In March 2005, the district court vacated the fourth judgment, determining that wife had committed fraud when she represented that she was not working. The district court’s order further denied all pending motions, thereby denying husband’s motion to amend the third judgment; the third judgment was revived when the district court provided in its order vacating the fourth judgment that “[a]ll prior orders of this Court shall remain in full force and effect unless modified by subsequent orders or specifically modified by this order.”
Wife appeals from the March 2005 order vacating the fourth judgment. Husband also appeals, arguing that the third judgment must be amended so that its conclusion of law regarding property division is consistent with its findings of fact. This court consolidated the parties’ appeals.
In its March 2005 order, the district court vacated the fourth judgment, determining that wife committed fraud on the court when she represented in her January 2004 affidavit that she was fully disabled and could not work. The district court found that it had increased wife’s spousal maintenance award “premised on the assumptions that [wife] was not employed and not capable of employment due to her mental illness.” The district court concluded that the fraud directly affected the terms of the fourth judgment, and, thus, the district court granted husband’s motion to vacate the fourth judgment and awarded husband $2,500 in attorney fees and costs.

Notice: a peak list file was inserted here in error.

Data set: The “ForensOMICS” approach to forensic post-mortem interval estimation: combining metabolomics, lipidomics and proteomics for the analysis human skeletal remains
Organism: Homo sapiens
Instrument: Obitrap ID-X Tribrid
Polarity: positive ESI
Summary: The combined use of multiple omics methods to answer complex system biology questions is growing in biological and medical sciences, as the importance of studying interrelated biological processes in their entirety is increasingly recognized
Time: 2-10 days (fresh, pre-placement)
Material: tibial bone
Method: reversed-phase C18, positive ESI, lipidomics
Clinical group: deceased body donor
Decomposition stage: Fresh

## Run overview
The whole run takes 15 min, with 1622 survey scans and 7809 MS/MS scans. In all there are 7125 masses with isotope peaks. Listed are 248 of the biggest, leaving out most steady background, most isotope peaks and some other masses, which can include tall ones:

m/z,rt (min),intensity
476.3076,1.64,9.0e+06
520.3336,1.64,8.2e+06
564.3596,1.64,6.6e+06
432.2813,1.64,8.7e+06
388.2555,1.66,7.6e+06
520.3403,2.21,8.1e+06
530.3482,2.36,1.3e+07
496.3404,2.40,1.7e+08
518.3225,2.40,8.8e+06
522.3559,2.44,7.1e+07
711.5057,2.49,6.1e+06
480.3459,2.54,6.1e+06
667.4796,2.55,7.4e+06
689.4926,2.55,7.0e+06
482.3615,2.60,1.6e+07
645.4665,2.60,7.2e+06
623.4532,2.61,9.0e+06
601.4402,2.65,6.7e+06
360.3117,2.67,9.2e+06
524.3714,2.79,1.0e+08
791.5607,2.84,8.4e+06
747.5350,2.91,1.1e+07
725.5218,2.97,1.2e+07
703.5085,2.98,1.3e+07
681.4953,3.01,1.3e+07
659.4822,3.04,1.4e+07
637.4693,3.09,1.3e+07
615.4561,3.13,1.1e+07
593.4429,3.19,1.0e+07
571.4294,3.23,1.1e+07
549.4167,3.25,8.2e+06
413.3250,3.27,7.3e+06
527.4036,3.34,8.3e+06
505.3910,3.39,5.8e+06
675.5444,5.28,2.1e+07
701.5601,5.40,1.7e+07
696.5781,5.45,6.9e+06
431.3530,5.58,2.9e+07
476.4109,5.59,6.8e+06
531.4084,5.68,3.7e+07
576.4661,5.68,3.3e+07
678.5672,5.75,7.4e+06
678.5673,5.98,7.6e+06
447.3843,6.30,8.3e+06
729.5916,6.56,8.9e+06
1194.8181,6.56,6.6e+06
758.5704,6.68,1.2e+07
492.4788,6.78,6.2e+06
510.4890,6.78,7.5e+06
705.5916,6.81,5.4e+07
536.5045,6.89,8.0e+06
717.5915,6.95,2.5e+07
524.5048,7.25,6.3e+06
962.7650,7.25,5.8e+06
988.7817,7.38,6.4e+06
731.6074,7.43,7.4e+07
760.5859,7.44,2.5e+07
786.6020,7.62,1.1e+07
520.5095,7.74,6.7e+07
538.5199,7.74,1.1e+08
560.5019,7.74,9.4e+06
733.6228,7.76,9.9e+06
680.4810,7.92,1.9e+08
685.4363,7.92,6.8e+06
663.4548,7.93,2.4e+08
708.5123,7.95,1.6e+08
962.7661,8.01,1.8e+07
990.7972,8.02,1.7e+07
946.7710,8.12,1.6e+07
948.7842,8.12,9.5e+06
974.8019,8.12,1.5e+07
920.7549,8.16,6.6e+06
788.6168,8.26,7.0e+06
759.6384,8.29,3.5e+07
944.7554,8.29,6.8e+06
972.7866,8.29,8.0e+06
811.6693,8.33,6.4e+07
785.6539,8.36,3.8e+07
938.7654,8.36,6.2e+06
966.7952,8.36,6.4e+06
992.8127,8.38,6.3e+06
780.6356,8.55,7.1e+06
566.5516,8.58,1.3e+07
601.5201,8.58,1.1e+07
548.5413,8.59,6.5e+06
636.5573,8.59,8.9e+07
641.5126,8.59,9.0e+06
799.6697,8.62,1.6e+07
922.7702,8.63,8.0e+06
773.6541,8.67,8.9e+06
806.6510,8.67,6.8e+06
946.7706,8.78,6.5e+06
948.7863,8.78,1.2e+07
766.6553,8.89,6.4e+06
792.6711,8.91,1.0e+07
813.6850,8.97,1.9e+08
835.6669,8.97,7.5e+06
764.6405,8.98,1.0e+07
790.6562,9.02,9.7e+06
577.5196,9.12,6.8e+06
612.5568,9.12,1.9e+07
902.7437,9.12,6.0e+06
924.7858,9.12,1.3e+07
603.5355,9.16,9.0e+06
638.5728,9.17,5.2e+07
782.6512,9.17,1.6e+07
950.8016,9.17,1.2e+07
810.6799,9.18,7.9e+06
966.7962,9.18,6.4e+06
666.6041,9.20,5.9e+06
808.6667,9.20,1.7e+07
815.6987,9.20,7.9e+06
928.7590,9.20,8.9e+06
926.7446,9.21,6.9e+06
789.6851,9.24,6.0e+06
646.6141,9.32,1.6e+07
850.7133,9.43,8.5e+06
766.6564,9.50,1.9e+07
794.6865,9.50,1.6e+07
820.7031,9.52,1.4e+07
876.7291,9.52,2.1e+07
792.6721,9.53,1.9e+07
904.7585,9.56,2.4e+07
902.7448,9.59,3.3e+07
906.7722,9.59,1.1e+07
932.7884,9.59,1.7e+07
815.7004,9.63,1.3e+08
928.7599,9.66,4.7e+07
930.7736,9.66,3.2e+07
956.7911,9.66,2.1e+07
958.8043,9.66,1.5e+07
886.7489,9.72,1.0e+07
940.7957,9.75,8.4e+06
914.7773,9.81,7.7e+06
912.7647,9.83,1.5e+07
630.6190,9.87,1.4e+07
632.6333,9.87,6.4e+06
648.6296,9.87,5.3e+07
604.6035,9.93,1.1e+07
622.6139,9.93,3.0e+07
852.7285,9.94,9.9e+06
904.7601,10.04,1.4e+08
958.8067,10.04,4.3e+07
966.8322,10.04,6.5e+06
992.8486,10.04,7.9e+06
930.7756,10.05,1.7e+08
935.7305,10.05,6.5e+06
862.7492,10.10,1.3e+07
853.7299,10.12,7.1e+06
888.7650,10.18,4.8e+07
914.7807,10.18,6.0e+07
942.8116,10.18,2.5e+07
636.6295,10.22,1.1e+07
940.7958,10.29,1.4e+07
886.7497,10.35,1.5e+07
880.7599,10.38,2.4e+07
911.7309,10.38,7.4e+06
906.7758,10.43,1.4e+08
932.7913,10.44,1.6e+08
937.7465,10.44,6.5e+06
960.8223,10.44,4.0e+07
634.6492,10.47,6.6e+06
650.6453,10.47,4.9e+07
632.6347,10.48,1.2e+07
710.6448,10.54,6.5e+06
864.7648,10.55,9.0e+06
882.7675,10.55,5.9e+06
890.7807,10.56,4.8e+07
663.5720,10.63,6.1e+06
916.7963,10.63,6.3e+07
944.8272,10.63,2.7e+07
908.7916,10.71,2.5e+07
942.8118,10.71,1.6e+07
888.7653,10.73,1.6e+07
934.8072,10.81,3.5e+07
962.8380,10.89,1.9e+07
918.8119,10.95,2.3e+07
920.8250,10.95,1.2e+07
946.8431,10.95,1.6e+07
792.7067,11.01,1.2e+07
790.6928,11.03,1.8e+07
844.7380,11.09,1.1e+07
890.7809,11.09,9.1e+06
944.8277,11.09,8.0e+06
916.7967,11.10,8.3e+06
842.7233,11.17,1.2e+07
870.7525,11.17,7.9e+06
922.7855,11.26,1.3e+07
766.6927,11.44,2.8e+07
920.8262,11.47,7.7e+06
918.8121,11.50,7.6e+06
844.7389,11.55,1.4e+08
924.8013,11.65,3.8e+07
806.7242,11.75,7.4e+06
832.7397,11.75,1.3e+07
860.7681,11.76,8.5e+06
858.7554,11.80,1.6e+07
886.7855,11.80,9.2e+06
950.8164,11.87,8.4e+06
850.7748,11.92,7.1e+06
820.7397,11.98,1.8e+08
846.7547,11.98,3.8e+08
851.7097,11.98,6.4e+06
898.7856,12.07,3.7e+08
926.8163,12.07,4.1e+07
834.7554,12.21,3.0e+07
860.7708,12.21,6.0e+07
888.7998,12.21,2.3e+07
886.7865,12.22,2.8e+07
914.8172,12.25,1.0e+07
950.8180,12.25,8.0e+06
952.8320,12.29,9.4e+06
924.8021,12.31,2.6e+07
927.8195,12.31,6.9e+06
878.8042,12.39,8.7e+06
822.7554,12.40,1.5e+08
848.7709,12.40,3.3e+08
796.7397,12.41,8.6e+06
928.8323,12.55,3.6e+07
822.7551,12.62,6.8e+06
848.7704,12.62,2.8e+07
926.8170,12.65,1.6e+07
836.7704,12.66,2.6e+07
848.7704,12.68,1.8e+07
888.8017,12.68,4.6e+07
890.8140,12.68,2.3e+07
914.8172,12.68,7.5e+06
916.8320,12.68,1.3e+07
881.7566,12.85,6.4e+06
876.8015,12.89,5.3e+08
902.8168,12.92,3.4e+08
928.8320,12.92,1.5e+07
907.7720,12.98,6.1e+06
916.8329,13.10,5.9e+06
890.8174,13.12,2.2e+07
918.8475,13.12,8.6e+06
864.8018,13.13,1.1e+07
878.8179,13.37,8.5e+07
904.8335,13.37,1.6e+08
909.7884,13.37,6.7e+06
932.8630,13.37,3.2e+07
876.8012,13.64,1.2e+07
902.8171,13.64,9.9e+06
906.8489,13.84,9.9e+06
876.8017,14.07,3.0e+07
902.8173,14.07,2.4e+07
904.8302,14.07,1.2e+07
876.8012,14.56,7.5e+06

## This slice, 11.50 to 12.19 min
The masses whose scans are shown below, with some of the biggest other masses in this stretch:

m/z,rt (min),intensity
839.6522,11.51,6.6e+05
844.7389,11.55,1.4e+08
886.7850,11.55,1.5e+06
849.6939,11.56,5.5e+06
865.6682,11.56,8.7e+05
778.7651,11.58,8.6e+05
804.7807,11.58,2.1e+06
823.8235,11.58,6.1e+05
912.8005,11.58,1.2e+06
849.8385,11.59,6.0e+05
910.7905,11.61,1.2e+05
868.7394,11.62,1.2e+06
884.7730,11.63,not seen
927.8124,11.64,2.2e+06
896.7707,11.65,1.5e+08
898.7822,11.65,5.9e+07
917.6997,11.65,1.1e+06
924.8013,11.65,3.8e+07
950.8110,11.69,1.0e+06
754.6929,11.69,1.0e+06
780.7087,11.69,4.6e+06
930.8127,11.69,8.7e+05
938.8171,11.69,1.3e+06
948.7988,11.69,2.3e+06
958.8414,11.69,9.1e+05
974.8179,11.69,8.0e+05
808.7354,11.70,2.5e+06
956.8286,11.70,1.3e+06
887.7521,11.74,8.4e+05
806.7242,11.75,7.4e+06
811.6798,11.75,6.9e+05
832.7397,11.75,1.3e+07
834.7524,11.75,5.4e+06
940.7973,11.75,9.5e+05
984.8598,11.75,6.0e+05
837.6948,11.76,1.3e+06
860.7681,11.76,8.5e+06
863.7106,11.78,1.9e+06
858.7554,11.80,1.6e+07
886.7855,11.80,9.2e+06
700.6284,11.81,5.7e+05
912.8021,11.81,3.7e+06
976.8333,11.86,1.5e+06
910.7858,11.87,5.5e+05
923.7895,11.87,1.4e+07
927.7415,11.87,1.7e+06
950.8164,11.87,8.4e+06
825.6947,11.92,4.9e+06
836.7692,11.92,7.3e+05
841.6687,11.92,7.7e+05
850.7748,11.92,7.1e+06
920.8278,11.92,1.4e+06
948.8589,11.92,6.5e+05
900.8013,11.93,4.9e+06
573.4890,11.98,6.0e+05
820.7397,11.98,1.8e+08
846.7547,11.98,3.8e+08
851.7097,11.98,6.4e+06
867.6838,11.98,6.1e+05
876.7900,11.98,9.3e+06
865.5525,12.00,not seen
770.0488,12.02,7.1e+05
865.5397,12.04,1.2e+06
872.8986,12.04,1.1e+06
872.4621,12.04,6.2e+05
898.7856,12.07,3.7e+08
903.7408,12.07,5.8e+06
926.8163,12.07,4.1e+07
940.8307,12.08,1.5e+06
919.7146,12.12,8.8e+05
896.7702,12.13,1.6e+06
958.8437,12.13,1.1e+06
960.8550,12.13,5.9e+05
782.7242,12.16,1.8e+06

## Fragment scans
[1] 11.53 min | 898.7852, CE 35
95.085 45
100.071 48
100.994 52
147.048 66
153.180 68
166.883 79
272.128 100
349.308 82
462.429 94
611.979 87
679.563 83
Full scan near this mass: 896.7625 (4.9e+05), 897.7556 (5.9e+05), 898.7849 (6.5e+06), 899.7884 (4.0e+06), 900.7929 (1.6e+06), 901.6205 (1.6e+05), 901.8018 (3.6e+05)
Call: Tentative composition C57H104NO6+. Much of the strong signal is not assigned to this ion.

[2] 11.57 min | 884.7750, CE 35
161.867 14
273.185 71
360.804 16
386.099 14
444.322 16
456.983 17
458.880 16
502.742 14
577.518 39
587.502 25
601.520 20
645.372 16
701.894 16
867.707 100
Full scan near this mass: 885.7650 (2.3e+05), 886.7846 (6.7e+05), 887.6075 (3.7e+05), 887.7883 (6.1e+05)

court’s decision regarding whether to reopen a judgment will be upheld unless
the court abused its discretion. Harding v. Harding, 620 N.W.2d 920, 922
(Minn. App. 2001), review denied (
motion to vacate, he asked the court to reopen the fourth judgment under Minn.
Stat. § 518.145, subd. 2(3), the provision relating to ordinary fraud. Although the district court’s order determines
that wife committed fraud on the court, the order did not invoke Maranda’s discussion of fraud on the
court. Instead, it provided that the
“failure to fully and fairly disclose all income may constitute fraud” and in support
cited Clark v. Clark, No. C0-02-2016,
2003 WL 21152517 (
Wife maintains that she did not commit fraud that would warrant vacating the fourth judgment. In January 2004, the referee sent a letter to the parties stating that “[i]n the new trial on this matter, the facts presented shall be only those facts existing at the time of the original trial.” Wife contends that, based on this letter, her “misrepresentation” regarding her employment status in January 2004 was not material because it was not relevant to the district court’s determination of her employability at the time of the dissolution in October 2000. Wife further contends that her affidavit did not mislead the district court and opposing counsel because when the district court issued the fourth judgment, it “focused on the parties’ situation in 2000” and did “not rely or even consider [wife’s] employment status in 2003.”